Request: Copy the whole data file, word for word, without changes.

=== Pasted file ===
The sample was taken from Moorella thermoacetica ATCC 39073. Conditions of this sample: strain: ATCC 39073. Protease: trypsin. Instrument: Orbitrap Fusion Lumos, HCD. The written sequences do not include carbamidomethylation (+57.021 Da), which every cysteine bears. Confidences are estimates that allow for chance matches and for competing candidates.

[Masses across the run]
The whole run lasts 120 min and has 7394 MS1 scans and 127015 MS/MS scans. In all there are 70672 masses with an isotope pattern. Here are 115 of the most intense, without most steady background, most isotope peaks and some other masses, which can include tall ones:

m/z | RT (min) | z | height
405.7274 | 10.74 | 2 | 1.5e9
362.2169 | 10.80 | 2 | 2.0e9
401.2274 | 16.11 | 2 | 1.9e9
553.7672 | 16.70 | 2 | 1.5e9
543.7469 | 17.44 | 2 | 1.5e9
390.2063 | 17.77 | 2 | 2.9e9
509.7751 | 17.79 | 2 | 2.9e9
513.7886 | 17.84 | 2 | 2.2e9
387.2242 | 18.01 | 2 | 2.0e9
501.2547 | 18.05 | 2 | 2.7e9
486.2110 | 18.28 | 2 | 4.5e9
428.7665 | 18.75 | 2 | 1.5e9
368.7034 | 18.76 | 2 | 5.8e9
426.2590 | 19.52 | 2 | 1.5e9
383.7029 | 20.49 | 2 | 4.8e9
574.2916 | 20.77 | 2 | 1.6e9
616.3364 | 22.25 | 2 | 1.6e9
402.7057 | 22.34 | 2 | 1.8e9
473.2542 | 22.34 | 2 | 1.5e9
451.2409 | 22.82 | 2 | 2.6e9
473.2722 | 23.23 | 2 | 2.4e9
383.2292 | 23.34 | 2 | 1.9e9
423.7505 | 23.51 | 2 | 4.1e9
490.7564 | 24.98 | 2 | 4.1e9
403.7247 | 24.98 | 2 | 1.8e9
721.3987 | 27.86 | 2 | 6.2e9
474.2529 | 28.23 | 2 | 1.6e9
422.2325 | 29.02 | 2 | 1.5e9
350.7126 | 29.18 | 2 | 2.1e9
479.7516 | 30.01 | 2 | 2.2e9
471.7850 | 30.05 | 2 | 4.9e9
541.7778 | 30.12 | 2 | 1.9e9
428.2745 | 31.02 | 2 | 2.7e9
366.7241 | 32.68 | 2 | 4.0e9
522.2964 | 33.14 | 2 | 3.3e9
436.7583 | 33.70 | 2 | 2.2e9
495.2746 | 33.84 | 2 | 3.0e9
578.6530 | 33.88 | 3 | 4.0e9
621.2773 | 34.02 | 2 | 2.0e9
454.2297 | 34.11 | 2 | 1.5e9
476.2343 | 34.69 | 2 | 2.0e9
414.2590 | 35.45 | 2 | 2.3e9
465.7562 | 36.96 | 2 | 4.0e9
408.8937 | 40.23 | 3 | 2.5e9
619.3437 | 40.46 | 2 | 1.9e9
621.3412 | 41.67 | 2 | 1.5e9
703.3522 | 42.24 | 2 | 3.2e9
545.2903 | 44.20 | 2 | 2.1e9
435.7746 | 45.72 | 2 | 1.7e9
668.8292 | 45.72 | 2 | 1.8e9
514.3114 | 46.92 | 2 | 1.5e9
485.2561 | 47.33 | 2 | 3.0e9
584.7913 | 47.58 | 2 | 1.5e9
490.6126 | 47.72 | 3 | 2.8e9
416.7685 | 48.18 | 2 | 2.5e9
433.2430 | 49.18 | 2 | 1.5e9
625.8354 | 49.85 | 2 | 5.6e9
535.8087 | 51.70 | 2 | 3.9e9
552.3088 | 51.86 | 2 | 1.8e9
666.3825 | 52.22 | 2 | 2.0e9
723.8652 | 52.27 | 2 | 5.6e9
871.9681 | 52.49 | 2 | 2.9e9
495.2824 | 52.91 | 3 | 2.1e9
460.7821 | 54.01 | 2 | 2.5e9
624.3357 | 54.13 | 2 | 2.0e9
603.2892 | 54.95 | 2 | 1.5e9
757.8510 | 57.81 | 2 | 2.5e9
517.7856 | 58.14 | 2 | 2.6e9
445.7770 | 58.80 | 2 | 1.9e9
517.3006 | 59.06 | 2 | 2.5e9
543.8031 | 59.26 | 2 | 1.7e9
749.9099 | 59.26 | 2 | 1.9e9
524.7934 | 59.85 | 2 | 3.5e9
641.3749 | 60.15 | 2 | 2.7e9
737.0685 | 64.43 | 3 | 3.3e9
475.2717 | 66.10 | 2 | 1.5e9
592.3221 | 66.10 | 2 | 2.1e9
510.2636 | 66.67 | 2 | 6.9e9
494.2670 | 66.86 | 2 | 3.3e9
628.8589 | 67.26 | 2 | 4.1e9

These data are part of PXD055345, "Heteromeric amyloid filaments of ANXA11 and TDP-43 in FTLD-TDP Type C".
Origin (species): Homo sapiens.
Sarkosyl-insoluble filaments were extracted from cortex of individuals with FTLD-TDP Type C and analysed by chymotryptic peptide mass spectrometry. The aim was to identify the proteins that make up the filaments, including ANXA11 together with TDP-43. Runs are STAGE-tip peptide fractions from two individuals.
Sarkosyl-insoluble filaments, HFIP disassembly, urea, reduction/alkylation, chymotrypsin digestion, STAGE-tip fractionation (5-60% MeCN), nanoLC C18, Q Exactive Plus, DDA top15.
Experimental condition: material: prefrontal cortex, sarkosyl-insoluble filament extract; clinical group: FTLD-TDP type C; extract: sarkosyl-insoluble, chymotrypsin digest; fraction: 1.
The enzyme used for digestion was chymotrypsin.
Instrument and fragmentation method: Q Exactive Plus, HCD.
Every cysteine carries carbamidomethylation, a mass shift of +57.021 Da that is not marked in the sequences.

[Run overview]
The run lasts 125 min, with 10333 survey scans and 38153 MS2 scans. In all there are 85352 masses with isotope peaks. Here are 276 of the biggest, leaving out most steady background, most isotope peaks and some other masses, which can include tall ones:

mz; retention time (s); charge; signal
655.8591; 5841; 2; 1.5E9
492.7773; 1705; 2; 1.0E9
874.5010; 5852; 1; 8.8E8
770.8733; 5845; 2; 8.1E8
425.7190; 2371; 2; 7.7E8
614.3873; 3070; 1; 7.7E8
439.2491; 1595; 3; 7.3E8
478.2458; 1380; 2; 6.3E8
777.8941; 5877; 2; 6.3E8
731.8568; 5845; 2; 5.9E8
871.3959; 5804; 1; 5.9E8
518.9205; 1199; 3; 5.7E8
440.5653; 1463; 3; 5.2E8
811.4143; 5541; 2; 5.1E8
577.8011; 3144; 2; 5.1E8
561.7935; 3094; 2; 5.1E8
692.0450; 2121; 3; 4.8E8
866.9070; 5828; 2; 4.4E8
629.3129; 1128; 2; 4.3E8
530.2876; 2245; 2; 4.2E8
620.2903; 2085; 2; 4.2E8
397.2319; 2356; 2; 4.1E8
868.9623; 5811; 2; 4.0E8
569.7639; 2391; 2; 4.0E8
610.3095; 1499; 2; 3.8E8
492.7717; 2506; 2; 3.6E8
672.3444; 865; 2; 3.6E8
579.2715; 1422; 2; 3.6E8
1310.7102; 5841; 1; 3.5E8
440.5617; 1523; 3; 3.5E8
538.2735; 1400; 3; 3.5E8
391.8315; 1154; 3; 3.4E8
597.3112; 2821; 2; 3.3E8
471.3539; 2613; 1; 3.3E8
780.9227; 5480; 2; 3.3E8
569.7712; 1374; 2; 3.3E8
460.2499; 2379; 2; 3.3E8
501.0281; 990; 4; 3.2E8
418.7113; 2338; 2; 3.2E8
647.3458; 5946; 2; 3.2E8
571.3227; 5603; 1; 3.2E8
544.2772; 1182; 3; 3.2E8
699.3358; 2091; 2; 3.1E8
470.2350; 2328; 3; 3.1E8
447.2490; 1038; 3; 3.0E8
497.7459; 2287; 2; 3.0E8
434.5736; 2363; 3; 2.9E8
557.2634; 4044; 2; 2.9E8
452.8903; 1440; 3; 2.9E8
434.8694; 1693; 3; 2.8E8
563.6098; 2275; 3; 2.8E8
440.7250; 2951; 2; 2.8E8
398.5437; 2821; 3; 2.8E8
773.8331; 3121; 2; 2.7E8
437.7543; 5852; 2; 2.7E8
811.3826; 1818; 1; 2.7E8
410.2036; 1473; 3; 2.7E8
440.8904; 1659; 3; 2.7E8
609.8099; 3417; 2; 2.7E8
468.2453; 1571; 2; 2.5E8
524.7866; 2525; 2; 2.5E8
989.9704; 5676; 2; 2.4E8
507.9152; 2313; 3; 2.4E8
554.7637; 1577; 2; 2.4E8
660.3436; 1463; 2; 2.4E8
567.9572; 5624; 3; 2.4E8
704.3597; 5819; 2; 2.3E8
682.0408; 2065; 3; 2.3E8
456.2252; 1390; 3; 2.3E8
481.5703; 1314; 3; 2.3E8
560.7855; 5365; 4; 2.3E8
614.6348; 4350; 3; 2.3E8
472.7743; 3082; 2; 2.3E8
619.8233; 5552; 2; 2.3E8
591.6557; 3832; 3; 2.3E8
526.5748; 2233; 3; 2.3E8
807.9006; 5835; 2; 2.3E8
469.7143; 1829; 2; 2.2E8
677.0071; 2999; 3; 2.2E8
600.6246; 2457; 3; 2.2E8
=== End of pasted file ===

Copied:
The sample was taken from Moorella thermoacetica ATCC 39073. Conditions of this sample: strain: ATCC 39073. Protease: trypsin. Instrument: Orbitrap Fusion Lumos, HCD. The written sequences do not include carbamidomethylation (+57.021 Da), which every cysteine bears. Confidences are estimates that allow for chance matches and for competing candidates.

[Masses across the run]
The whole run lasts 120 min and has 7394 MS1 scans and 127015 MS/MS scans. In all there are 70672 masses with an isotope pattern. Here are 115 of the most intense, without most steady background, most isotope peaks and some other masses, which can include tall ones:

m/z | RT (min) | z | height
405.7274 | 10.74 | 2 | 1.5e9
362.2169 | 10.80 | 2 | 2.0e9
401.2274 | 16.11 | 2 | 1.9e9
553.7672 | 16.70 | 2 | 1.5e9
543.7469 | 17.44 | 2 | 1.5e9
390.2063 | 17.77 | 2 | 2.9e9
509.7751 | 17.79 | 2 | 2.9e9
513.7886 | 17.84 | 2 | 2.2e9
387.2242 | 18.01 | 2 | 2.0e9
501.2547 | 18.05 | 2 | 2.7e9
486.2110 | 18.28 | 2 | 4.5e9
428.7665 | 18.75 | 2 | 1.5e9
368.7034 | 18.76 | 2 | 5.8e9
426.2590 | 19.52 | 2 | 1.5e9
383.7029 | 20.49 | 2 | 4.8e9
574.2916 | 20.77 | 2 | 1.6e9
616.3364 | 22.25 | 2 | 1.6e9
402.7057 | 22.34 | 2 | 1.8e9
473.2542 | 22.34 | 2 | 1.5e9
451.2409 | 22.82 | 2 | 2.6e9
473.2722 | 23.23 | 2 | 2.4e9
383.2292 | 23.34 | 2 | 1.9e9
423.7505 | 23.51 | 2 | 4.1e9
490.7564 | 24.98 | 2 | 4.1e9
403.7247 | 24.98 | 2 | 1.8e9
721.3987 | 27.86 | 2 | 6.2e9
474.2529 | 28.23 | 2 | 1.6e9
422.2325 | 29.02 | 2 | 1.5e9
350.7126 | 29.18 | 2 | 2.1e9
479.7516 | 30.01 | 2 | 2.2e9
471.7850 | 30.05 | 2 | 4.9e9
541.7778 | 30.12 | 2 | 1.9e9
428.2745 | 31.02 | 2 | 2.7e9
366.7241 | 32.68 | 2 | 4.0e9
522.2964 | 33.14 | 2 | 3.3e9
436.7583 | 33.70 | 2 | 2.2e9
495.2746 | 33.84 | 2 | 3.0e9
578.6530 | 33.88 | 3 | 4.0e9
621.2773 | 34.02 | 2 | 2.0e9
454.2297 | 34.11 | 2 | 1.5e9
476.2343 | 34.69 | 2 | 2.0e9
414.2590 | 35.45 | 2 | 2.3e9
465.7562 | 36.96 | 2 | 4.0e9
408.8937 | 40.23 | 3 | 2.5e9
619.3437 | 40.46 | 2 | 1.9e9
621.3412 | 41.67 | 2 | 1.5e9
703.3522 | 42.24 | 2 | 3.2e9
545.2903 | 44.20 | 2 | 2.1e9
435.7746 | 45.72 | 2 | 1.7e9
668.8292 | 45.72 | 2 | 1.8e9
514.3114 | 46.92 | 2 | 1.5e9
485.2561 | 47.33 | 2 | 3.0e9
584.7913 | 47.58 | 2 | 1.5e9
490.6126 | 47.72 | 3 | 2.8e9
416.7685 | 48.18 | 2 | 2.5e9
433.2430 | 49.18 | 2 | 1.5e9
625.8354 | 49.85 | 2 | 5.6e9
535.8087 | 51.70 | 2 | 3.9e9
552.3088 | 51.86 | 2 | 1.8e9
666.3825 | 52.22 | 2 | 2.0e9
723.8652 | 52.27 | 2 | 5.6e9
871.9681 | 52.49 | 2 | 2.9e9
495.2824 | 52.91 | 3 | 2.1e9
460.7821 | 54.01 | 2 | 2.5e9
624.3357 | 54.13 | 2 | 2.0e9
603.2892 | 54.95 | 2 | 1.5e9
757.8510 | 57.81 | 2 | 2.5e9
517.7856 | 58.14 | 2 | 2.6e9
445.7770 | 58.80 | 2 | 1.9e9
517.3006 | 59.06 | 2 | 2.5e9
543.8031 | 59.26 | 2 | 1.7e9
749.9099 | 59.26 | 2 | 1.9e9
524.7934 | 59.85 | 2 | 3.5e9
641.3749 | 60.15 | 2 | 2.7e9
737.0685 | 64.43 | 3 | 3.3e9
475.2717 | 66.10 | 2 | 1.5e9
592.3221 | 66.10 | 2 | 2.1e9
510.2636 | 66.67 | 2 | 6.9e9
494.2670 | 66.86 | 2 | 3.3e9
628.8589 | 67.26 | 2 | 4.1e9

These data are part of PXD055345, "Heteromeric amyloid filaments of ANXA11 and TDP-43 in FTLD-TDP Type C".
Origin (species): Homo sapiens.
Sarkosyl-insoluble filaments were extracted from cortex of individuals with FTLD-TDP Type C and analysed by chymotryptic peptide mass spectrometry. The aim was to identify the proteins that make up the filaments, including ANXA11 together with TDP-43. Runs are STAGE-tip peptide fractions from two individuals.
Sarkosyl-insoluble filaments, HFIP disassembly, urea, reduction/alkylation, chymotrypsin digestion, STAGE-tip fractionation (5-60% MeCN), nanoLC C18, Q Exactive Plus, DDA top15.
Experimental condition: material: prefrontal cortex, sarkosyl-insoluble filament extract; clinical group: FTLD-TDP type C; extract: sarkosyl-insoluble, chymotrypsin digest; fraction: 1.
The enzyme used for digestion was chymotrypsin.
Instrument and fragmentation method: Q Exactive Plus, HCD.
Every cysteine carries carbamidomethylation, a mass shift of +57.021 Da that is not marked in the sequences.

[Run overview]
The run lasts 125 min, with 10333 survey scans and 38153 MS2 scans. In all there are 85352 masses with isotope peaks. Here are 276 of the biggest, leaving out most steady background, most isotope peaks and some other masses, which can include tall ones:

mz; retention time (s); charge; signal
655.8591; 5841; 2; 1.5E9
492.7773; 1705; 2; 1.0E9
874.5010; 5852; 1; 8.8E8
770.8733; 5845; 2; 8.1E8
425.7190; 2371; 2; 7.7E8
614.3873; 3070; 1; 7.7E8
439.2491; 1595; 3; 7.3E8
478.2458; 1380; 2; 6.3E8
777.8941; 5877; 2; 6.3E8
731.8568; 5845; 2; 5.9E8
871.3959; 5804; 1; 5.9E8
518.9205; 1199; 3; 5.7E8
440.5653; 1463; 3; 5.2E8
811.4143; 5541; 2; 5.1E8
577.8011; 3144; 2; 5.1E8
561.7935; 3094; 2; 5.1E8
692.0450; 2121; 3; 4.8E8
866.9070; 5828; 2; 4.4E8
629.3129; 1128; 2; 4.3E8
530.2876; 2245; 2; 4.2E8
620.2903; 2085; 2; 4.2E8
397.2319; 2356; 2; 4.1E8
868.9623; 5811; 2; 4.0E8
569.7639; 2391; 2; 4.0E8
610.3095; 1499; 2; 3.8E8
492.7717; 2506; 2; 3.6E8
672.3444; 865; 2; 3.6E8
579.2715; 1422; 2; 3.6E8
1310.7102; 5841; 1; 3.5E8
440.5617; 1523; 3; 3.5E8
538.2735; 1400; 3; 3.5E8
391.8315; 1154; 3; 3.4E8
597.3112; 2821; 2; 3.3E8
471.3539; 2613; 1; 3.3E8
780.9227; 5480; 2; 3.3E8
569.7712; 1374; 2; 3.3E8
460.2499; 2379; 2; 3.3E8
501.0281; 990; 4; 3.2E8
418.7113; 2338; 2; 3.2E8
647.3458; 5946; 2; 3.2E8
571.3227; 5603; 1; 3.2E8
544.2772; 1182; 3; 3.2E8
699.3358; 2091; 2; 3.1E8
470.2350; 2328; 3; 3.1E8
447.2490; 1038; 3; 3.0E8
497.7459; 2287; 2; 3.0E8
434.5736; 2363; 3; 2.9E8
557.2634; 4044; 2; 2.9E8
452.8903; 1440; 3; 2.9E8
434.8694; 1693; 3; 2.8E8
563.6098; 2275; 3; 2.8E8
440.7250; 2951; 2; 2.8E8
398.5437; 2821; 3; 2.8E8
773.8331; 3121; 2; 2.7E8
437.7543; 5852; 2; 2.7E8
811.3826; 1818; 1; 2.7E8
410.2036; 1473; 3; 2.7E8
440.8904; 1659; 3; 2.7E8
609.8099; 3417; 2; 2.7E8
468.2453; 1571; 2; 2.5E8
524.7866; 2525; 2; 2.5E8
989.9704; 5676; 2; 2.4E8
507.9152; 2313; 3; 2.4E8
554.7637; 1577; 2; 2.4E8
660.3436; 1463; 2; 2.4E8
567.9572; 5624; 3; 2.4E8
704.3597; 5819; 2; 2.3E8
682.0408; 2065; 3; 2.3E8
456.2252; 1390; 3; 2.3E8
481.5703; 1314; 3; 2.3E8
560.7855; 5365; 4; 2.3E8
614.6348; 4350; 3; 2.3E8
472.7743; 3082; 2; 2.3E8
619.8233; 5552; 2; 2.3E8
591.6557; 3832; 3; 2.3E8
526.5748; 2233; 3; 2.3E8
807.9006; 5835; 2; 2.3E8
469.7143; 1829; 2; 2.2E8
677.0071; 2999; 3; 2.2E8
600.6246; 2457; 3; 2.2E8